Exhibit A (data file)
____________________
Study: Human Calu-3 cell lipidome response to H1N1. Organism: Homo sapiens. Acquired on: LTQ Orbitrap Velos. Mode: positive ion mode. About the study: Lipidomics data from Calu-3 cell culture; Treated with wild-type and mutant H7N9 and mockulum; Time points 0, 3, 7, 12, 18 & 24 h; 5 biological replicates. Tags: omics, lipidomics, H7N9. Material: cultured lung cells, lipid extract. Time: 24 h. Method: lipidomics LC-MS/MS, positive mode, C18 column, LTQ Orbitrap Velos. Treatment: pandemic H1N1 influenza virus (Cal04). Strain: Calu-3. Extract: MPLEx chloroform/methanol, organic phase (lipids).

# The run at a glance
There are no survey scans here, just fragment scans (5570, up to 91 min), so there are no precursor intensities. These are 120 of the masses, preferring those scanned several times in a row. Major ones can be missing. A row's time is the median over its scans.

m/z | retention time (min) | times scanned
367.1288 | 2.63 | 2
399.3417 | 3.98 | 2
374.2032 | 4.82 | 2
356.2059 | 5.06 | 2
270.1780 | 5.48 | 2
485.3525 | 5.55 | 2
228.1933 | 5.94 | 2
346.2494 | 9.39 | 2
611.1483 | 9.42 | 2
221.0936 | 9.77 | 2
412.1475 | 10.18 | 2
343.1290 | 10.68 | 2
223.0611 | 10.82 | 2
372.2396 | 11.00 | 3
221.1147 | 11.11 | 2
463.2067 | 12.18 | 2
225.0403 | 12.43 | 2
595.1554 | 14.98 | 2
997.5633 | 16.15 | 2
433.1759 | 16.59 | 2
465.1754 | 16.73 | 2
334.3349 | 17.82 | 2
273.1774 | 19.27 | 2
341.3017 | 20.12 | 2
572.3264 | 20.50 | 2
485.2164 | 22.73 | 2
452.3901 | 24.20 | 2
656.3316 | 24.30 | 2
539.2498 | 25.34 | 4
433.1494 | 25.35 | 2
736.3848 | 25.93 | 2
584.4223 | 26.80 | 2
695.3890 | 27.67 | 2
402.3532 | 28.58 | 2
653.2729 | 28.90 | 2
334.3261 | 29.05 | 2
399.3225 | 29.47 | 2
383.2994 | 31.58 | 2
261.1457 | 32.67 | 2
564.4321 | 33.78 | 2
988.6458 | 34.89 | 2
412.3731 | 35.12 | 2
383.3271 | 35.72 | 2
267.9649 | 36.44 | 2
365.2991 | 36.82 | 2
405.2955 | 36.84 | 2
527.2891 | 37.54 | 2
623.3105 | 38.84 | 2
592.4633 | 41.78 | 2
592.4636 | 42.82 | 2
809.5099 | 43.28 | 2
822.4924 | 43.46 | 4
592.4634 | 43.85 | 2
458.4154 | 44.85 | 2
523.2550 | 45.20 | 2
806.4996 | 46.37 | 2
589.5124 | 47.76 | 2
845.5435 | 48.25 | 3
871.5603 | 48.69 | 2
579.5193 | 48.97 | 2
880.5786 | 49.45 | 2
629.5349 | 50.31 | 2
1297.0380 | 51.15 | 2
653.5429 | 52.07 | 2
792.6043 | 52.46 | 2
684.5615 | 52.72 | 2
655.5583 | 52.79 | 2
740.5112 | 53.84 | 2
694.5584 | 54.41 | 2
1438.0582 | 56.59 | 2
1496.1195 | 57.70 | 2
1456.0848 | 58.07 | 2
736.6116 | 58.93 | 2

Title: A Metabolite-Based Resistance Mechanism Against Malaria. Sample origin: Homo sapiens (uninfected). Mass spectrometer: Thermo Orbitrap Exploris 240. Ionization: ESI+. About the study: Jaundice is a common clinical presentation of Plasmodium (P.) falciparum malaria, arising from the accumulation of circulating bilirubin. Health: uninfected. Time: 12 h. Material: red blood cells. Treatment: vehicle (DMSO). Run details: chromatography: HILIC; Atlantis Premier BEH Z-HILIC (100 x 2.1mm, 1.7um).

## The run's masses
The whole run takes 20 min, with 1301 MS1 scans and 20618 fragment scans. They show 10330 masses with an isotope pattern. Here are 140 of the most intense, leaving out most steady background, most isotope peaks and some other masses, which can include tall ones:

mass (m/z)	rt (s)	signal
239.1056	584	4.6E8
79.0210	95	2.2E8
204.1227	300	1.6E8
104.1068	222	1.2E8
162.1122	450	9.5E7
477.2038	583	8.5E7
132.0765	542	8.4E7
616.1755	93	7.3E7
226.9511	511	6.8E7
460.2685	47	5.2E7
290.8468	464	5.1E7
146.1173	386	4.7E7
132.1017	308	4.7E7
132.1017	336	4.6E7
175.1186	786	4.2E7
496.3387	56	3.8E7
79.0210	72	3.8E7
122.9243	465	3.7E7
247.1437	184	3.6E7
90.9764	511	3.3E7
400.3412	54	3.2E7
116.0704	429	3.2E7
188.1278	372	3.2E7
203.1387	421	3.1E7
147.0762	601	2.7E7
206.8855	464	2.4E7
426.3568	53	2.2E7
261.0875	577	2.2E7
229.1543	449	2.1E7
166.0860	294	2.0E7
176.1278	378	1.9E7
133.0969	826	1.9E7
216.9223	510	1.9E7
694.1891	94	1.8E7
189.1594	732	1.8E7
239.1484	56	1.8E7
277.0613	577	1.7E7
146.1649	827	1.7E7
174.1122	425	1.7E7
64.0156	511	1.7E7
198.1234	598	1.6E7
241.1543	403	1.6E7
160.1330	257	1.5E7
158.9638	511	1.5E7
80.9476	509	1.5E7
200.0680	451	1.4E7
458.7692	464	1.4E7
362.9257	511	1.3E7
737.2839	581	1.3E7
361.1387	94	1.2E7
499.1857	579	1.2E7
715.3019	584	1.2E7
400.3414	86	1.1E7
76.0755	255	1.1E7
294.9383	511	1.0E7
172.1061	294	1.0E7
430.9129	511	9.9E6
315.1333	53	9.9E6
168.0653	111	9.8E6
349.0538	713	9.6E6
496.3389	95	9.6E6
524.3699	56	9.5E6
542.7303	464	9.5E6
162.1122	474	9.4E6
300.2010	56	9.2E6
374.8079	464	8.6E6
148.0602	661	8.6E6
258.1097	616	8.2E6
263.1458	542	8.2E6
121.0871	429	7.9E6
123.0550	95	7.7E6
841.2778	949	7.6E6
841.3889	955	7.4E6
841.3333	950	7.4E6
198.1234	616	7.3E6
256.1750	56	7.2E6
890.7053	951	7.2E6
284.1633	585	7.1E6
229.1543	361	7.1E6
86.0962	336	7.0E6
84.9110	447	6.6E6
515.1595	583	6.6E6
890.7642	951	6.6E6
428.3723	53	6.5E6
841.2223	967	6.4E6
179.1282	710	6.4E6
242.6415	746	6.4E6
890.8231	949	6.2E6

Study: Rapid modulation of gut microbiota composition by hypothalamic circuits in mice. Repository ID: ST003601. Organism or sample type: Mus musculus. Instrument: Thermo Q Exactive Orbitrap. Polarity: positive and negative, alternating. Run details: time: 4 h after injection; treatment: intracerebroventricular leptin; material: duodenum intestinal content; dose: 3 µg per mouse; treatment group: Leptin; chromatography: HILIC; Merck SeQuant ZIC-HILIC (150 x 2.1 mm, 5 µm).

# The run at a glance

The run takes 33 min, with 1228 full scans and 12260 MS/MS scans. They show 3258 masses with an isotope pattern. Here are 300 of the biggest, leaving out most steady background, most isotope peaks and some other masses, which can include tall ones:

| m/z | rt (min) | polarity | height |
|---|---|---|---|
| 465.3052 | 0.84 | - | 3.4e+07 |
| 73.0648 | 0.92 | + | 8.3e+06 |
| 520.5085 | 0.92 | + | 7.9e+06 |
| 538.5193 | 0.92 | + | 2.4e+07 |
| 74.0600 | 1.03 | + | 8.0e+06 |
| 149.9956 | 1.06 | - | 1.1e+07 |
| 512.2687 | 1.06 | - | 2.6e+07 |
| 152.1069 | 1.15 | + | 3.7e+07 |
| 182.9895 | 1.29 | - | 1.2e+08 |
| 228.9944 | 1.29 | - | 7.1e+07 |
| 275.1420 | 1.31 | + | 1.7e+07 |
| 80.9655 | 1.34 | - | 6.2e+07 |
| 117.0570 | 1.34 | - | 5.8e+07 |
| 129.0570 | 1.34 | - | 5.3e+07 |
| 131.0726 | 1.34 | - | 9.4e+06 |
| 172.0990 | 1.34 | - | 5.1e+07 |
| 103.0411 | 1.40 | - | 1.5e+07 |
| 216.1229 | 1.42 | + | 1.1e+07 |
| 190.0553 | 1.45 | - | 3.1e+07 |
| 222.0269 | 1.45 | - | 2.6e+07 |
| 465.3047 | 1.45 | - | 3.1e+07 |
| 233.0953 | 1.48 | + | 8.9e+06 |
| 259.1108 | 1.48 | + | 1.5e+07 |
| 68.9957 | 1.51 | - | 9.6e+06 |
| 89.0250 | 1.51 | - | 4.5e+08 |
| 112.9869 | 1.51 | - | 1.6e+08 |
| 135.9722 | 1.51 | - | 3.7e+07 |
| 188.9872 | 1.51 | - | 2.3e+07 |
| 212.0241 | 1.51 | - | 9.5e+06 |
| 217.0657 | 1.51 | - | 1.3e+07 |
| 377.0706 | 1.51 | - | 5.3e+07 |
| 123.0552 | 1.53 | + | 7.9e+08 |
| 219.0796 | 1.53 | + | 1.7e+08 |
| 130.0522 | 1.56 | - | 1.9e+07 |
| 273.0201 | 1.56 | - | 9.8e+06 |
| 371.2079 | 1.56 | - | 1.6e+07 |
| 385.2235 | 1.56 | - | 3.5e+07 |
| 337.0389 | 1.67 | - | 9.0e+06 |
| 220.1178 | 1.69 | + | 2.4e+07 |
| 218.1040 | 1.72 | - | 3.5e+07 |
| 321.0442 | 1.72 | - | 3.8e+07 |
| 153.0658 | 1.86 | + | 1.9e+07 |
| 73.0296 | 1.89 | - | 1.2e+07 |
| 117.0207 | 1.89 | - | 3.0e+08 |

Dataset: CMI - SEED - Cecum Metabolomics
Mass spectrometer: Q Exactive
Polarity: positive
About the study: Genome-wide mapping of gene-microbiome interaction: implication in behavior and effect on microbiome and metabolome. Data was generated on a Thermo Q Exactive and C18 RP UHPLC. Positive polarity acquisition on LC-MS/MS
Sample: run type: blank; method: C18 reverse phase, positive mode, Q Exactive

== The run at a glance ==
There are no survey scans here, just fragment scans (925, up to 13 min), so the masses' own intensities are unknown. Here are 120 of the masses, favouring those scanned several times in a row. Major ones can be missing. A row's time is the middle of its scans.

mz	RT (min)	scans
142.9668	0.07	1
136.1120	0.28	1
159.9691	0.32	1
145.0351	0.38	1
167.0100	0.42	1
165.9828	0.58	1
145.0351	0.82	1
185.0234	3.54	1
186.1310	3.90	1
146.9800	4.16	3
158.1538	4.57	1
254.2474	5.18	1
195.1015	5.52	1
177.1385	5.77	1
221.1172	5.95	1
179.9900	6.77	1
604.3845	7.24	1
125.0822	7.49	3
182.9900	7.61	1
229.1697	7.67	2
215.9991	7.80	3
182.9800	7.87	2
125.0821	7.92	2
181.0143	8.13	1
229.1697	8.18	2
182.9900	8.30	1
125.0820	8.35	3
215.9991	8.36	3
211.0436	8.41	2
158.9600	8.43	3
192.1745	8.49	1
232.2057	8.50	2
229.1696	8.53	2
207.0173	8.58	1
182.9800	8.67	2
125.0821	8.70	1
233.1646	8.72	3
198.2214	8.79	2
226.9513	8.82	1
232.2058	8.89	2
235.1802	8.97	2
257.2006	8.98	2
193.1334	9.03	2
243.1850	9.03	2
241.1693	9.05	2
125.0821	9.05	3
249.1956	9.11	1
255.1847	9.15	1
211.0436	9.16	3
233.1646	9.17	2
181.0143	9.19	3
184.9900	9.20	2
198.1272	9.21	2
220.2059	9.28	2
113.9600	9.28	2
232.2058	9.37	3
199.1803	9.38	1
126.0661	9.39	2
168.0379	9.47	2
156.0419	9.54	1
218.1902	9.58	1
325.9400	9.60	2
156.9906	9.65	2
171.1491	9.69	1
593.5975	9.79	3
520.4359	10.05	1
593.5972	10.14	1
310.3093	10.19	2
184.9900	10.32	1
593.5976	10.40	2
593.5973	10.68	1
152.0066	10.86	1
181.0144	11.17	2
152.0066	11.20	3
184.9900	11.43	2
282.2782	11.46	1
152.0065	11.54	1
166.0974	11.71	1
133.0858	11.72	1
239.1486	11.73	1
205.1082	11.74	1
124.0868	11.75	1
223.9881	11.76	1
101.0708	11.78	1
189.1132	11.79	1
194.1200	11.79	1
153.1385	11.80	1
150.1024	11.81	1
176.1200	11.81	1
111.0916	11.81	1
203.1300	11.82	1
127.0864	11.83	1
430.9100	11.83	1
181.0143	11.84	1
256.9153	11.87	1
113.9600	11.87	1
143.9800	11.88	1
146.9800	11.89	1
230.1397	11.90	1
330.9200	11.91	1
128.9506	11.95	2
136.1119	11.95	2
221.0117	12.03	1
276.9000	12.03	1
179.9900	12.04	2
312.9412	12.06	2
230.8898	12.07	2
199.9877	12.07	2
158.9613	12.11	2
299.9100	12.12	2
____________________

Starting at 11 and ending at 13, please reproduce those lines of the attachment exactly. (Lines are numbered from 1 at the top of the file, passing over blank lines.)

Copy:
228.1933 | 5.94 | 2
346.2494 | 9.39 | 2
611.1483 | 9.42 | 2